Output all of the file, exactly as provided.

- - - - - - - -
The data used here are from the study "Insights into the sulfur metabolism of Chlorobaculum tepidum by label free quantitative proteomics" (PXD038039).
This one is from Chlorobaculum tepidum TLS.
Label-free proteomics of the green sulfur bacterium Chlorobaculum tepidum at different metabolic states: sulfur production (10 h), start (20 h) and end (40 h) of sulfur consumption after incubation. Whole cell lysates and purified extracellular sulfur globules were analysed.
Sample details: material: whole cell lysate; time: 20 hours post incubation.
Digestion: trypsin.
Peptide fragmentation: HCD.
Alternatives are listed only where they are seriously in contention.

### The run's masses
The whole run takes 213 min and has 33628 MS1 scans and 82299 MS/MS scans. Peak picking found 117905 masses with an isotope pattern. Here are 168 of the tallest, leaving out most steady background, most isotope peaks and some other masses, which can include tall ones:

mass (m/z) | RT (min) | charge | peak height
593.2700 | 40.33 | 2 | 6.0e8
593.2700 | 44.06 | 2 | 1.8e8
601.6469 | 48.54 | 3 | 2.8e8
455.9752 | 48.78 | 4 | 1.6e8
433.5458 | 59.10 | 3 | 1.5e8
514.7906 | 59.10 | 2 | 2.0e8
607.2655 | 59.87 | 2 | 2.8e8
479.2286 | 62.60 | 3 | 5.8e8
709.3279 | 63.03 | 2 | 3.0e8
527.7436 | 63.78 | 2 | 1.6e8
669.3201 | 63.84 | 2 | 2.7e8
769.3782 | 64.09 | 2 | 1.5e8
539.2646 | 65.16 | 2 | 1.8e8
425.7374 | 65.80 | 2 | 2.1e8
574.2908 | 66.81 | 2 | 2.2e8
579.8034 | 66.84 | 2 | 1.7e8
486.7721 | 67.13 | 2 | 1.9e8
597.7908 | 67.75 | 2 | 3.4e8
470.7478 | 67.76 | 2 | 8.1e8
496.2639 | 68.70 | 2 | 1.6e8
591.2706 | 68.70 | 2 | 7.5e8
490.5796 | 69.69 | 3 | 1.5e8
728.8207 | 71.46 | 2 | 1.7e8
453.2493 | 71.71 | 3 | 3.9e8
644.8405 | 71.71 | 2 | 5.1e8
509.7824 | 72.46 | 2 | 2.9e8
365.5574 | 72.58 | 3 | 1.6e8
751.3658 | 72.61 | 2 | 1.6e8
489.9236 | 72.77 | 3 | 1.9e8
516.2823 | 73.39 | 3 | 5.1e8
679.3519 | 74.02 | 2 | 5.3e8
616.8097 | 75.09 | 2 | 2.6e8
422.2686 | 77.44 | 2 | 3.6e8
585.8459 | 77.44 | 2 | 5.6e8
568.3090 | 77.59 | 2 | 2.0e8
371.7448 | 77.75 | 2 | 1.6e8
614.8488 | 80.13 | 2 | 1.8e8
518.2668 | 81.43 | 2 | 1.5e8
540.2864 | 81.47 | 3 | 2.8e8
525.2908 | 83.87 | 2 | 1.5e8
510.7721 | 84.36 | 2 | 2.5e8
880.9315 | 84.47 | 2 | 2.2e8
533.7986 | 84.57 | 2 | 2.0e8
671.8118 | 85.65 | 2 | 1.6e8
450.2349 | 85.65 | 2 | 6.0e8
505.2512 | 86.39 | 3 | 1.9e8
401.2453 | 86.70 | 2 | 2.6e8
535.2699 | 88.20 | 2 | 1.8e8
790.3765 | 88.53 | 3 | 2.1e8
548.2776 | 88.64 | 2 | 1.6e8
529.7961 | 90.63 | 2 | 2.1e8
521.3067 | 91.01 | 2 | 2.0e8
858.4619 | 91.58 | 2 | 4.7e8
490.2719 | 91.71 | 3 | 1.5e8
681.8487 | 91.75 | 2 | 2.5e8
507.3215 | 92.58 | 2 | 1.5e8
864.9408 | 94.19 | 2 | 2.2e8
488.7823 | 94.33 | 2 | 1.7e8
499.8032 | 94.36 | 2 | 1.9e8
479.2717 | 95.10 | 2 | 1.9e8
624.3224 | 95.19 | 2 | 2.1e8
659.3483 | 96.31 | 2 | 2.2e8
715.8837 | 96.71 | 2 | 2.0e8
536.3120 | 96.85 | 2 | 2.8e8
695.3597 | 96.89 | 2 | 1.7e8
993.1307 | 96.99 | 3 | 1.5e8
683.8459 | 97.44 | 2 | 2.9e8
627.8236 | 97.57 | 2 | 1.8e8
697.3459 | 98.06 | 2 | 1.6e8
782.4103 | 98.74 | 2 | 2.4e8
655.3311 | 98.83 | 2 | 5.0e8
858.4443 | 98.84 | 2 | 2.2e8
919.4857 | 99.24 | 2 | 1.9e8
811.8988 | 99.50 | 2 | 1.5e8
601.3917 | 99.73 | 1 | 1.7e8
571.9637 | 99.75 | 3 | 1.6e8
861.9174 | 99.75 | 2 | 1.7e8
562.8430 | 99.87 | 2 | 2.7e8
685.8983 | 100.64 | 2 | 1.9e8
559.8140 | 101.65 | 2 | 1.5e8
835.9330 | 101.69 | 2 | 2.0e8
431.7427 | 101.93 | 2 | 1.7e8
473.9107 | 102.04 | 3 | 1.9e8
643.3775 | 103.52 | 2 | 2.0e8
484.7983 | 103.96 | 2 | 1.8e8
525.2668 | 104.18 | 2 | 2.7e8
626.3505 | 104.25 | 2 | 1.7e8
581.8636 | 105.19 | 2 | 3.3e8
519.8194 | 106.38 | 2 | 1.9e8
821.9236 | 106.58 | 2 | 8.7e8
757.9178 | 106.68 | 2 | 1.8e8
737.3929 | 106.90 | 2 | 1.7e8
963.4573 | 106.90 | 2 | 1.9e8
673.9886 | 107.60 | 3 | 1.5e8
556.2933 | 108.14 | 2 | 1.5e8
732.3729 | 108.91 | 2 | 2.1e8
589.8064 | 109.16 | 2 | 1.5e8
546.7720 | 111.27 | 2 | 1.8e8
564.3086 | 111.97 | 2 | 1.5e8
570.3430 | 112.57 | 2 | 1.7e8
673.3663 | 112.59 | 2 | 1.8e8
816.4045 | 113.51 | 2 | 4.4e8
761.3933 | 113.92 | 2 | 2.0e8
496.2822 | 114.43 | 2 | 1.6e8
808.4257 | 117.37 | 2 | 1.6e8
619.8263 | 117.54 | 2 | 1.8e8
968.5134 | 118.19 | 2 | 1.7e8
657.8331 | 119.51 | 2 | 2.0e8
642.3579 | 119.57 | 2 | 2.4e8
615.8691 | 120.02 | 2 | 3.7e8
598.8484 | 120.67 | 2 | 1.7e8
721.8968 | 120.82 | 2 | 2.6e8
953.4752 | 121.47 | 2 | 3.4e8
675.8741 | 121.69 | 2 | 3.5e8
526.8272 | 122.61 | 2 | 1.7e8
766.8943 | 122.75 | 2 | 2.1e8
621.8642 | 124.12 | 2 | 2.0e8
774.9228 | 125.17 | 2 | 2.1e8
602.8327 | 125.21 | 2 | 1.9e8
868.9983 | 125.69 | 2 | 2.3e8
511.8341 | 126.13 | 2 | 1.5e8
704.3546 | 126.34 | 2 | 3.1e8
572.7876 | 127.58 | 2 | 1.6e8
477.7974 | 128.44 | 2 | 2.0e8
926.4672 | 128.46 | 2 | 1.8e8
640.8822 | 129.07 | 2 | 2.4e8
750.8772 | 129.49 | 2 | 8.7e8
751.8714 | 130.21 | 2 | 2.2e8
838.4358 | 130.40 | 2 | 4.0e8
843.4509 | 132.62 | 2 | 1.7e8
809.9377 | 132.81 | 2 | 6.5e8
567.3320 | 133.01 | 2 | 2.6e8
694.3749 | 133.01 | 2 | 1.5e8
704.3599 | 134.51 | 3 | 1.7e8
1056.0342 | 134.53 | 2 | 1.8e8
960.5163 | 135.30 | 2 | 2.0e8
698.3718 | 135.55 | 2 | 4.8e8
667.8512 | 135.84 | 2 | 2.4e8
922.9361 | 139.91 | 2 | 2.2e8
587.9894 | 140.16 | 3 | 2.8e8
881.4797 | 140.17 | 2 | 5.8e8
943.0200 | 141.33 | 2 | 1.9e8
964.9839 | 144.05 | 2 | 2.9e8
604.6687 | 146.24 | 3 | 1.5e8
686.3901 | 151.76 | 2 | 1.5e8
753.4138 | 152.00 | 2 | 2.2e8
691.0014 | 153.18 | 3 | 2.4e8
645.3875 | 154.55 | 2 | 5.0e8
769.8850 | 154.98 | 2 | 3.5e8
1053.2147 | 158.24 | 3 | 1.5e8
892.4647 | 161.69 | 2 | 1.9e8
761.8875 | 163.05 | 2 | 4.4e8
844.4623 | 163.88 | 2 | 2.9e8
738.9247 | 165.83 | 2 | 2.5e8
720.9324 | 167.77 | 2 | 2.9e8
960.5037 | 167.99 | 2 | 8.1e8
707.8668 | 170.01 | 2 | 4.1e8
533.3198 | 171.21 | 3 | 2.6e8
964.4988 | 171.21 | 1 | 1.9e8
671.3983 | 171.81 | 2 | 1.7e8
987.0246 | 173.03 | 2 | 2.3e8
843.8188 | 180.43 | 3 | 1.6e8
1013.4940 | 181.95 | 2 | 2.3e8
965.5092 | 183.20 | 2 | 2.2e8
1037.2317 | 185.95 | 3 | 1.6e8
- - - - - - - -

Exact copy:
The data used here are from the study "Insights into the sulfur metabolism of Chlorobaculum tepidum by label free quantitative proteomics" (PXD038039).
This one is from Chlorobaculum tepidum TLS.
Label-free proteomics of the green sulfur bacterium Chlorobaculum tepidum at different metabolic states: sulfur production (10 h), start (20 h) and end (40 h) of sulfur consumption after incubation. Whole cell lysates and purified extracellular sulfur globules were analysed.
Sample details: material: whole cell lysate; time: 20 hours post incubation.
Digestion: trypsin.
Peptide fragmentation: HCD.
Alternatives are listed only where they are seriously in contention.

### The run's masses
The whole run takes 213 min and has 33628 MS1 scans and 82299 MS/MS scans. Peak picking found 117905 masses with an isotope pattern. Here are 168 of the tallest, leaving out most steady background, most isotope peaks and some other masses, which can include tall ones:

mass (m/z) | RT (min) | charge | peak height
593.2700 | 40.33 | 2 | 6.0e8
593.2700 | 44.06 | 2 | 1.8e8
601.6469 | 48.54 | 3 | 2.8e8
455.9752 | 48.78 | 4 | 1.6e8
433.5458 | 59.10 | 3 | 1.5e8
514.7906 | 59.10 | 2 | 2.0e8
607.2655 | 59.87 | 2 | 2.8e8
479.2286 | 62.60 | 3 | 5.8e8
709.3279 | 63.03 | 2 | 3.0e8
527.7436 | 63.78 | 2 | 1.6e8
669.3201 | 63.84 | 2 | 2.7e8
769.3782 | 64.09 | 2 | 1.5e8
539.2646 | 65.16 | 2 | 1.8e8
425.7374 | 65.80 | 2 | 2.1e8
574.2908 | 66.81 | 2 | 2.2e8
579.8034 | 66.84 | 2 | 1.7e8
486.7721 | 67.13 | 2 | 1.9e8
597.7908 | 67.75 | 2 | 3.4e8
470.7478 | 67.76 | 2 | 8.1e8
496.2639 | 68.70 | 2 | 1.6e8
591.2706 | 68.70 | 2 | 7.5e8
490.5796 | 69.69 | 3 | 1.5e8
728.8207 | 71.46 | 2 | 1.7e8
453.2493 | 71.71 | 3 | 3.9e8
644.8405 | 71.71 | 2 | 5.1e8
509.7824 | 72.46 | 2 | 2.9e8
365.5574 | 72.58 | 3 | 1.6e8
751.3658 | 72.61 | 2 | 1.6e8
489.9236 | 72.77 | 3 | 1.9e8
516.2823 | 73.39 | 3 | 5.1e8
679.3519 | 74.02 | 2 | 5.3e8
616.8097 | 75.09 | 2 | 2.6e8
422.2686 | 77.44 | 2 | 3.6e8
585.8459 | 77.44 | 2 | 5.6e8
568.3090 | 77.59 | 2 | 2.0e8
371.7448 | 77.75 | 2 | 1.6e8
614.8488 | 80.13 | 2 | 1.8e8
518.2668 | 81.43 | 2 | 1.5e8
540.2864 | 81.47 | 3 | 2.8e8
525.2908 | 83.87 | 2 | 1.5e8
510.7721 | 84.36 | 2 | 2.5e8
880.9315 | 84.47 | 2 | 2.2e8
533.7986 | 84.57 | 2 | 2.0e8
671.8118 | 85.65 | 2 | 1.6e8
450.2349 | 85.65 | 2 | 6.0e8
505.2512 | 86.39 | 3 | 1.9e8
401.2453 | 86.70 | 2 | 2.6e8
535.2699 | 88.20 | 2 | 1.8e8
790.3765 | 88.53 | 3 | 2.1e8
548.2776 | 88.64 | 2 | 1.6e8
529.7961 | 90.63 | 2 | 2.1e8
521.3067 | 91.01 | 2 | 2.0e8
858.4619 | 91.58 | 2 | 4.7e8
490.2719 | 91.71 | 3 | 1.5e8
681.8487 | 91.75 | 2 | 2.5e8
507.3215 | 92.58 | 2 | 1.5e8
864.9408 | 94.19 | 2 | 2.2e8
488.7823 | 94.33 | 2 | 1.7e8
499.8032 | 94.36 | 2 | 1.9e8
479.2717 | 95.10 | 2 | 1.9e8
624.3224 | 95.19 | 2 | 2.1e8
659.3483 | 96.31 | 2 | 2.2e8
715.8837 | 96.71 | 2 | 2.0e8
536.3120 | 96.85 | 2 | 2.8e8
695.3597 | 96.89 | 2 | 1.7e8
993.1307 | 96.99 | 3 | 1.5e8
683.8459 | 97.44 | 2 | 2.9e8
627.8236 | 97.57 | 2 | 1.8e8
697.3459 | 98.06 | 2 | 1.6e8
782.4103 | 98.74 | 2 | 2.4e8
655.3311 | 98.83 | 2 | 5.0e8
858.4443 | 98.84 | 2 | 2.2e8
919.4857 | 99.24 | 2 | 1.9e8
811.8988 | 99.50 | 2 | 1.5e8
601.3917 | 99.73 | 1 | 1.7e8
571.9637 | 99.75 | 3 | 1.6e8
861.9174 | 99.75 | 2 | 1.7e8
562.8430 | 99.87 | 2 | 2.7e8
685.8983 | 100.64 | 2 | 1.9e8
559.8140 | 101.65 | 2 | 1.5e8
835.9330 | 101.69 | 2 | 2.0e8
431.7427 | 101.93 | 2 | 1.7e8
473.9107 | 102.04 | 3 | 1.9e8
643.3775 | 103.52 | 2 | 2.0e8
484.7983 | 103.96 | 2 | 1.8e8
525.2668 | 104.18 | 2 | 2.7e8
626.3505 | 104.25 | 2 | 1.7e8
581.8636 | 105.19 | 2 | 3.3e8
519.8194 | 106.38 | 2 | 1.9e8
821.9236 | 106.58 | 2 | 8.7e8
757.9178 | 106.68 | 2 | 1.8e8
737.3929 | 106.90 | 2 | 1.7e8
963.4573 | 106.90 | 2 | 1.9e8
673.9886 | 107.60 | 3 | 1.5e8
556.2933 | 108.14 | 2 | 1.5e8
732.3729 | 108.91 | 2 | 2.1e8
589.8064 | 109.16 | 2 | 1.5e8
546.7720 | 111.27 | 2 | 1.8e8
564.3086 | 111.97 | 2 | 1.5e8
570.3430 | 112.57 | 2 | 1.7e8
673.3663 | 112.59 | 2 | 1.8e8
816.4045 | 113.51 | 2 | 4.4e8
761.3933 | 113.92 | 2 | 2.0e8
496.2822 | 114.43 | 2 | 1.6e8
808.4257 | 117.37 | 2 | 1.6e8
619.8263 | 117.54 | 2 | 1.8e8
968.5134 | 118.19 | 2 | 1.7e8
657.8331 | 119.51 | 2 | 2.0e8
642.3579 | 119.57 | 2 | 2.4e8
615.8691 | 120.02 | 2 | 3.7e8
598.8484 | 120.67 | 2 | 1.7e8
721.8968 | 120.82 | 2 | 2.6e8
953.4752 | 121.47 | 2 | 3.4e8
675.8741 | 121.69 | 2 | 3.5e8
526.8272 | 122.61 | 2 | 1.7e8
766.8943 | 122.75 | 2 | 2.1e8
621.8642 | 124.12 | 2 | 2.0e8
774.9228 | 125.17 | 2 | 2.1e8
602.8327 | 125.21 | 2 | 1.9e8
868.9983 | 125.69 | 2 | 2.3e8
511.8341 | 126.13 | 2 | 1.5e8
704.3546 | 126.34 | 2 | 3.1e8
572.7876 | 127.58 | 2 | 1.6e8
477.7974 | 128.44 | 2 | 2.0e8
926.4672 | 128.46 | 2 | 1.8e8
640.8822 | 129.07 | 2 | 2.4e8
750.8772 | 129.49 | 2 | 8.7e8
751.8714 | 130.21 | 2 | 2.2e8
838.4358 | 130.40 | 2 | 4.0e8
843.4509 | 132.62 | 2 | 1.7e8
809.9377 | 132.81 | 2 | 6.5e8
567.3320 | 133.01 | 2 | 2.6e8
694.3749 | 133.01 | 2 | 1.5e8
704.3599 | 134.51 | 3 | 1.7e8
1056.0342 | 134.53 | 2 | 1.8e8
960.5163 | 135.30 | 2 | 2.0e8
698.3718 | 135.55 | 2 | 4.8e8
667.8512 | 135.84 | 2 | 2.4e8
922.9361 | 139.91 | 2 | 2.2e8
587.9894 | 140.16 | 3 | 2.8e8
881.4797 | 140.17 | 2 | 5.8e8
943.0200 | 141.33 | 2 | 1.9e8
964.9839 | 144.05 | 2 | 2.9e8
604.6687 | 146.24 | 3 | 1.5e8
686.3901 | 151.76 | 2 | 1.5e8
753.4138 | 152.00 | 2 | 2.2e8
691.0014 | 153.18 | 3 | 2.4e8
645.3875 | 154.55 | 2 | 5.0e8
769.8850 | 154.98 | 2 | 3.5e8
1053.2147 | 158.24 | 3 | 1.5e8
892.4647 | 161.69 | 2 | 1.9e8
761.8875 | 163.05 | 2 | 4.4e8
844.4623 | 163.88 | 2 | 2.9e8
738.9247 | 165.83 | 2 | 2.5e8
720.9324 | 167.77 | 2 | 2.9e8
960.5037 | 167.99 | 2 | 8.1e8
707.8668 | 170.01 | 2 | 4.1e8
533.3198 | 171.21 | 3 | 2.6e8
964.4988 | 171.21 | 1 | 1.9e8
671.3983 | 171.81 | 2 | 1.7e8
987.0246 | 173.03 | 2 | 2.3e8
843.8188 | 180.43 | 3 | 1.6e8
1013.4940 | 181.95 | 2 | 2.3e8
965.5092 | 183.20 | 2 | 2.2e8
1037.2317 | 185.95 | 3 | 1.6e8